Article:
By Dr. K. Javeed Nayeem, MD
Last Thursday, I was a part of the organising team of a small function that was held by the Apollo BGS Hospitals in our city, at the Rani Bahadur Auditorium to mark the National Organ Donation Day. Since this is not a press release about the event and since I also happen to be a part of the hospital team, I do not want to sound like I’m blowing the trumpet about what the institution is doing.
But I am writing this piece as an individual who was fortunate enough to witness what Organ Donation can do to transform the lives of the recipients and also see the kind of solace it can bring into the lives of donors and their families. It was such a different, unique and moving experience that I came away feeling that every person should have an occasion to see and experience this unique joy first hand, some time or the other. And, believe me, here, only seeing is believing!
All of us attend so many different kinds of ceremonies and celebrations as we go along in our daily lives. Certain things that we see or participate in, leave us feeling impressed or unimpressed, depending on how they appeal to our sensibilities.
Just a few years ago, upon the insistence of many of my friends, some of them with very profound and intellectual dispositions, I attended a much-hyped lecture by a celebrity speaker of international fame, only to come out of the hall dismayed that two hours of my precious time was completely wasted by my continuing to sit there, with the fond hope that the much-awaited glimmer of brilliance would come in the next minute! But on a good many occasions I have attended some very ordinary events, sometimes to just fulfil the formality of attending them, at having been invited, without any expectations whatsoever, only to come out deeply touched and even transformed!
What I attended on Thursday was one such event, because it was certainly one of the most moving experiences I’ve gone through in a long time. And, going by what I saw and heard, I was not alone in feeling this way. I can say with certainty that every one who was present there on that occasion, could not have felt otherwise. It was a function organised to promote organ donation in our country where it has not really taken off yet. Scholars of all the major religions were invited to give their views about what their respective faiths said about organ donation. Thankfully every one of them, without exception, endorsed that donating organs to save lives was the ultimate gift a person can give and also the most essential thing to promote in these days of medical miracles.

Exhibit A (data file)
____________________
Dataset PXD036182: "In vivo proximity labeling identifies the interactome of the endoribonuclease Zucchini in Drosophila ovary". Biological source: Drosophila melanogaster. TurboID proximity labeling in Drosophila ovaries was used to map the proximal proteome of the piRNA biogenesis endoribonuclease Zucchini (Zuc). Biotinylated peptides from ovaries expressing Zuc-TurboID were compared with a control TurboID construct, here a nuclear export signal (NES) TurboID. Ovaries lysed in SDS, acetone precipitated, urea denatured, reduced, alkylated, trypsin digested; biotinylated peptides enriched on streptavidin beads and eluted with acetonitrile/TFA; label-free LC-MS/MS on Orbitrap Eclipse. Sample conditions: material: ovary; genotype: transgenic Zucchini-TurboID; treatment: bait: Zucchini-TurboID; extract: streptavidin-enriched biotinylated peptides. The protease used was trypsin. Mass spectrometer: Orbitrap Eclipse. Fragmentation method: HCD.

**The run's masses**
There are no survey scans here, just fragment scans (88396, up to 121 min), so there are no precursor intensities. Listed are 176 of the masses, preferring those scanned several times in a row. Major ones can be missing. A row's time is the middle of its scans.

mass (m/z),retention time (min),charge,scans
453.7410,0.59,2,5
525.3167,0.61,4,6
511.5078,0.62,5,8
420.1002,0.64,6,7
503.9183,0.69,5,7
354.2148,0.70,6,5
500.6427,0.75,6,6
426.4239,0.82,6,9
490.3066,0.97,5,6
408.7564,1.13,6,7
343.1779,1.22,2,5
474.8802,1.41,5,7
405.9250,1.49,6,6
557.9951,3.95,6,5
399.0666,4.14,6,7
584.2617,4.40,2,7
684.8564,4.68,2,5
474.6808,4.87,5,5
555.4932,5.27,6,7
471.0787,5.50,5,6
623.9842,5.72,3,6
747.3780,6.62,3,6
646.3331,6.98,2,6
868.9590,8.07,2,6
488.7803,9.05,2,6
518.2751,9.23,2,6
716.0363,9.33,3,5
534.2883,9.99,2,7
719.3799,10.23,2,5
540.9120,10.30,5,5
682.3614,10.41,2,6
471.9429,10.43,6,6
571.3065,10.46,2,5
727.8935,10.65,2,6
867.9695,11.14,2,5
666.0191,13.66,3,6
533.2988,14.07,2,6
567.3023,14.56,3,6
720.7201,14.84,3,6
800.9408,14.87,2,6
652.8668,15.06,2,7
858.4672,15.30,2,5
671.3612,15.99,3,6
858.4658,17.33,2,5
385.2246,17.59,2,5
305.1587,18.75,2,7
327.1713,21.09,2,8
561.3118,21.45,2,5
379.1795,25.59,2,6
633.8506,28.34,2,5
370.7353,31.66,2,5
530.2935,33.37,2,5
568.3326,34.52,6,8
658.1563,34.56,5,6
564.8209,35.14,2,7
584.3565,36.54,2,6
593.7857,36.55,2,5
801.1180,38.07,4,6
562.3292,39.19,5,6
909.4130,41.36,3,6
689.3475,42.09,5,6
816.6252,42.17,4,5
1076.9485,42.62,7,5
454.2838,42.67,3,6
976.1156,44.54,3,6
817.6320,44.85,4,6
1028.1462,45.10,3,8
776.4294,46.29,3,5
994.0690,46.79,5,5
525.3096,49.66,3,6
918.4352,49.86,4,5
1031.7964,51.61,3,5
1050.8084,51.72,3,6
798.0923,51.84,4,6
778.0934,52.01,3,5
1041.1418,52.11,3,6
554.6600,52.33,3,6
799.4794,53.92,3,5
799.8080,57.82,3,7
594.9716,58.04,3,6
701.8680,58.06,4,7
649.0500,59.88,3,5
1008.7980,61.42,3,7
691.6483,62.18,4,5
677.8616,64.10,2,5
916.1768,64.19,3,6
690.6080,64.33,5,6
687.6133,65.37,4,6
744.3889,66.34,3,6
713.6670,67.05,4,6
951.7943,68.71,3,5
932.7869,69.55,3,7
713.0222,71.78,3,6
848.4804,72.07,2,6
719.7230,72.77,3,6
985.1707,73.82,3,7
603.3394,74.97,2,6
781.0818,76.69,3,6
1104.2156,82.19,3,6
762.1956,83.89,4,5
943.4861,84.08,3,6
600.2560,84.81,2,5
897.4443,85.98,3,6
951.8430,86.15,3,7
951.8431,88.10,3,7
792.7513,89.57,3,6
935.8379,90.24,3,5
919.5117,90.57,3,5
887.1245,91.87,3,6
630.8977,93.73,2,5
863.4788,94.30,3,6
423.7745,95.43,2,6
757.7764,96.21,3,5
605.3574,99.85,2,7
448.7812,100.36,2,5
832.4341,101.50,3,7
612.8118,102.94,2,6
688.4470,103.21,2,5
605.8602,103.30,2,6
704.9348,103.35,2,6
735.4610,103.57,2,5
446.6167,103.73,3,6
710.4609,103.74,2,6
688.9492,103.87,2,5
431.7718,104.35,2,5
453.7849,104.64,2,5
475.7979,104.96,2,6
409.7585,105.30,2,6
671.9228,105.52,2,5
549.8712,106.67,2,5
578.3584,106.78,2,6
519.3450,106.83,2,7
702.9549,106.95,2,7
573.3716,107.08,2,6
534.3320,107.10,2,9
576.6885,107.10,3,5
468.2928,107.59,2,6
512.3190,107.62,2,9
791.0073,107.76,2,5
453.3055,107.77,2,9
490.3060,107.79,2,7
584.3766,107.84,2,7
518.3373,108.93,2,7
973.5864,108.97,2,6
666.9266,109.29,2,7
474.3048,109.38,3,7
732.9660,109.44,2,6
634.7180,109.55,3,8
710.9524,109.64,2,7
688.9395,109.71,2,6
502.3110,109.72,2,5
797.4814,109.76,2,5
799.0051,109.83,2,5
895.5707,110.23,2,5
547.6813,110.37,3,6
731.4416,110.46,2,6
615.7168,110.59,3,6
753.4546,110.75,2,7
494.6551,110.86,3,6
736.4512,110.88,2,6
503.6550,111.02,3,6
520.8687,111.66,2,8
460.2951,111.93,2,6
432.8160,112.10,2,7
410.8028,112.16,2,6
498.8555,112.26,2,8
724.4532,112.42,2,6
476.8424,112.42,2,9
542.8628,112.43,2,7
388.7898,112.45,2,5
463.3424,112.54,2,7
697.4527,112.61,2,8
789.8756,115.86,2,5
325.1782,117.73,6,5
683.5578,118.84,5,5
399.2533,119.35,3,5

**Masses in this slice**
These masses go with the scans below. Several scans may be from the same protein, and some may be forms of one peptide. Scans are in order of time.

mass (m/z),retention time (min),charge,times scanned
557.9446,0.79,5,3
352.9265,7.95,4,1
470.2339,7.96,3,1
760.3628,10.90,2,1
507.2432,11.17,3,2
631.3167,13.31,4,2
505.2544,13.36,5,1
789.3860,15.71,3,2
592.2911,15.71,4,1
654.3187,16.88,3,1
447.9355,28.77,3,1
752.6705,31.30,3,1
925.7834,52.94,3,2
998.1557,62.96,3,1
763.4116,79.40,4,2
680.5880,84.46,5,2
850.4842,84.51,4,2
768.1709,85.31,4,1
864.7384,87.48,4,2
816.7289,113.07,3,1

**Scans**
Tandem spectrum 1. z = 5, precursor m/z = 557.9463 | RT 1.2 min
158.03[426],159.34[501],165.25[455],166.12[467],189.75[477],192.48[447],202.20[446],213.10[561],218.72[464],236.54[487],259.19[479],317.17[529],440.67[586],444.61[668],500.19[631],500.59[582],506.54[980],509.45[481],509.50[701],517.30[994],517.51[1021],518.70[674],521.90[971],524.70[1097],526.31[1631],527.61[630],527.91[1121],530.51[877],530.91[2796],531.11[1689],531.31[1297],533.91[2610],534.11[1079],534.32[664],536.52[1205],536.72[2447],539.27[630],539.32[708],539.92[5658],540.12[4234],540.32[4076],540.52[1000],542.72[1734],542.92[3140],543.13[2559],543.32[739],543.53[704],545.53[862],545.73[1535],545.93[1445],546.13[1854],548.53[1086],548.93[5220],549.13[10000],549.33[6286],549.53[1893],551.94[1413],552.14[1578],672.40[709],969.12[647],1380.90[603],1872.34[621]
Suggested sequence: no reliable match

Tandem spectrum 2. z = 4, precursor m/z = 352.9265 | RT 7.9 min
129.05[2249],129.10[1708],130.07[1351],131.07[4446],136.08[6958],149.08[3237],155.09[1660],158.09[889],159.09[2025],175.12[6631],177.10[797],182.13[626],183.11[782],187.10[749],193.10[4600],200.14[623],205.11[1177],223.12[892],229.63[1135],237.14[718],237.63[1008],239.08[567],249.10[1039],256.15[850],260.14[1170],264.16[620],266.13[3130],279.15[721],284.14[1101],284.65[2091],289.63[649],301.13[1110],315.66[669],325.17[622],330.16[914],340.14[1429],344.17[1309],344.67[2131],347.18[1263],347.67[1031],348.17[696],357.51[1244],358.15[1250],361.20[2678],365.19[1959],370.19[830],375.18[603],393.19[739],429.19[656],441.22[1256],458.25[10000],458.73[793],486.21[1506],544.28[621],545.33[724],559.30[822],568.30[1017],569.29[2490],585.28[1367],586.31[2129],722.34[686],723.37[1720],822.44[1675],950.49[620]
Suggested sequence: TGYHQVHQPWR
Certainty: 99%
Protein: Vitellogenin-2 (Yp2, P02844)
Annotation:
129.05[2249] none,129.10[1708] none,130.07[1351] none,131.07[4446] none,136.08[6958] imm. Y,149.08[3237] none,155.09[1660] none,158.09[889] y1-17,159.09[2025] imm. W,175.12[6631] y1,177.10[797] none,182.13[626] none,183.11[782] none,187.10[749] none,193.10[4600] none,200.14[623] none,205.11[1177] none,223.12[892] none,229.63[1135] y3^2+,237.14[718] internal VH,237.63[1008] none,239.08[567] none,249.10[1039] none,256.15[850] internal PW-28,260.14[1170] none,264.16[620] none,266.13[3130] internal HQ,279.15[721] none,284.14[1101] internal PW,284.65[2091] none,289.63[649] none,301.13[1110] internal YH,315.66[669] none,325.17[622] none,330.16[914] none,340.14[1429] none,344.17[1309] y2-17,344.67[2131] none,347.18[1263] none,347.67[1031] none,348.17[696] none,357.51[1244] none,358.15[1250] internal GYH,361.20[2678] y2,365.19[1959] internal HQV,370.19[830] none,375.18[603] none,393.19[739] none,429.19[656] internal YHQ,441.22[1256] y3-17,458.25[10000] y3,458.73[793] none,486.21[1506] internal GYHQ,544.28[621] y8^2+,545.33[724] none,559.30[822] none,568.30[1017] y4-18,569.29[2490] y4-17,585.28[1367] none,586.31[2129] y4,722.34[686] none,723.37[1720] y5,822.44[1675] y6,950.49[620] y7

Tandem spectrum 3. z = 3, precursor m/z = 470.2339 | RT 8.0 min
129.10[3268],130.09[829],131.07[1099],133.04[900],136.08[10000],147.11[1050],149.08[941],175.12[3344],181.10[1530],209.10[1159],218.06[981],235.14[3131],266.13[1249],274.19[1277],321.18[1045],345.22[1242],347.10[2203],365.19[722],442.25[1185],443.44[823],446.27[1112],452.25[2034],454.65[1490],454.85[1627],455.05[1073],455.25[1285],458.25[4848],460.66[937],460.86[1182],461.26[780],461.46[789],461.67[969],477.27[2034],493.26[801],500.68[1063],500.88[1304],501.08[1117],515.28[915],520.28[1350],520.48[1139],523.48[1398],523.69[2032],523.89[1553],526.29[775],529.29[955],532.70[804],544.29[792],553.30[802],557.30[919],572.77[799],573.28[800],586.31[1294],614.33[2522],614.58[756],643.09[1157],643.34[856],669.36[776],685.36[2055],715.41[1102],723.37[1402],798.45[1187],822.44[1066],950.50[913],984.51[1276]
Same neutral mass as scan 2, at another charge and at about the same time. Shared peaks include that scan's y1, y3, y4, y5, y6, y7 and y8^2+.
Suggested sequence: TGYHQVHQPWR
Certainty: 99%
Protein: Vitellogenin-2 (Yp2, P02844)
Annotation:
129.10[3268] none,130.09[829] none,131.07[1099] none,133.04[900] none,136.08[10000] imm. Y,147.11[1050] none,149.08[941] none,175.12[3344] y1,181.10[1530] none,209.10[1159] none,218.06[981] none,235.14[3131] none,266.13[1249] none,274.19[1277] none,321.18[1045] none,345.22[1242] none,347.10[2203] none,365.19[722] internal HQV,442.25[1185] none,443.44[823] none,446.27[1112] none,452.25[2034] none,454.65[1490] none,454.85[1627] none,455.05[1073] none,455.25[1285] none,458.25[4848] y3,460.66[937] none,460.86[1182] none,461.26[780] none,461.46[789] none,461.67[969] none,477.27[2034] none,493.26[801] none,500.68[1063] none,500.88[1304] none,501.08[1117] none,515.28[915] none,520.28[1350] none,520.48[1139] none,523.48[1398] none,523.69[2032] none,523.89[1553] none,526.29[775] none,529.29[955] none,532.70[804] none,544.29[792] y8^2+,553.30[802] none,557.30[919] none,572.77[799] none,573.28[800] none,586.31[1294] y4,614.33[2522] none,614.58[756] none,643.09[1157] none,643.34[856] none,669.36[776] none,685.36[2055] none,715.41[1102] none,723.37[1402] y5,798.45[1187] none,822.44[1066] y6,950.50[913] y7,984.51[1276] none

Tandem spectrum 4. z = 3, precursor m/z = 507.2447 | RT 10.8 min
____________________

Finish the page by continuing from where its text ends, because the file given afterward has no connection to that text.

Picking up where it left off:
The more unique part of this function was that it was an event to which a good many of the organ transplant recipients had been invited to speak about their feeling after getting a new lease of life. And, similarly, a good many of the living donors and the family members of the brain-dead cadaver donors too had been invited, to speak about their sense of happiness and peace after having done what they did.
This is the element that gave the event an ethereal and almost spiritual lift! It was a sheer joy to see and hear the recipients recalling how their agony got transformed into ecstasy, in getting a new and completely unexpected lease of life, good health and longevity, from a state of utter helplessness and despair. More moving and more touching, although inevitably painful, was the experience of listening to the difficult time the family members of brain-dead cadaver donors had to go through, in coming to terms with their losses and yet having to take heart-wrenching decisions to save the lives of some complete strangers. Every one of them, through their tears said just one thing…… that they were happy with what they did and felt happier still in knowing that their loved ones were continuing to live on, beyond their destined live spans!
Of rice shortages in India and the US!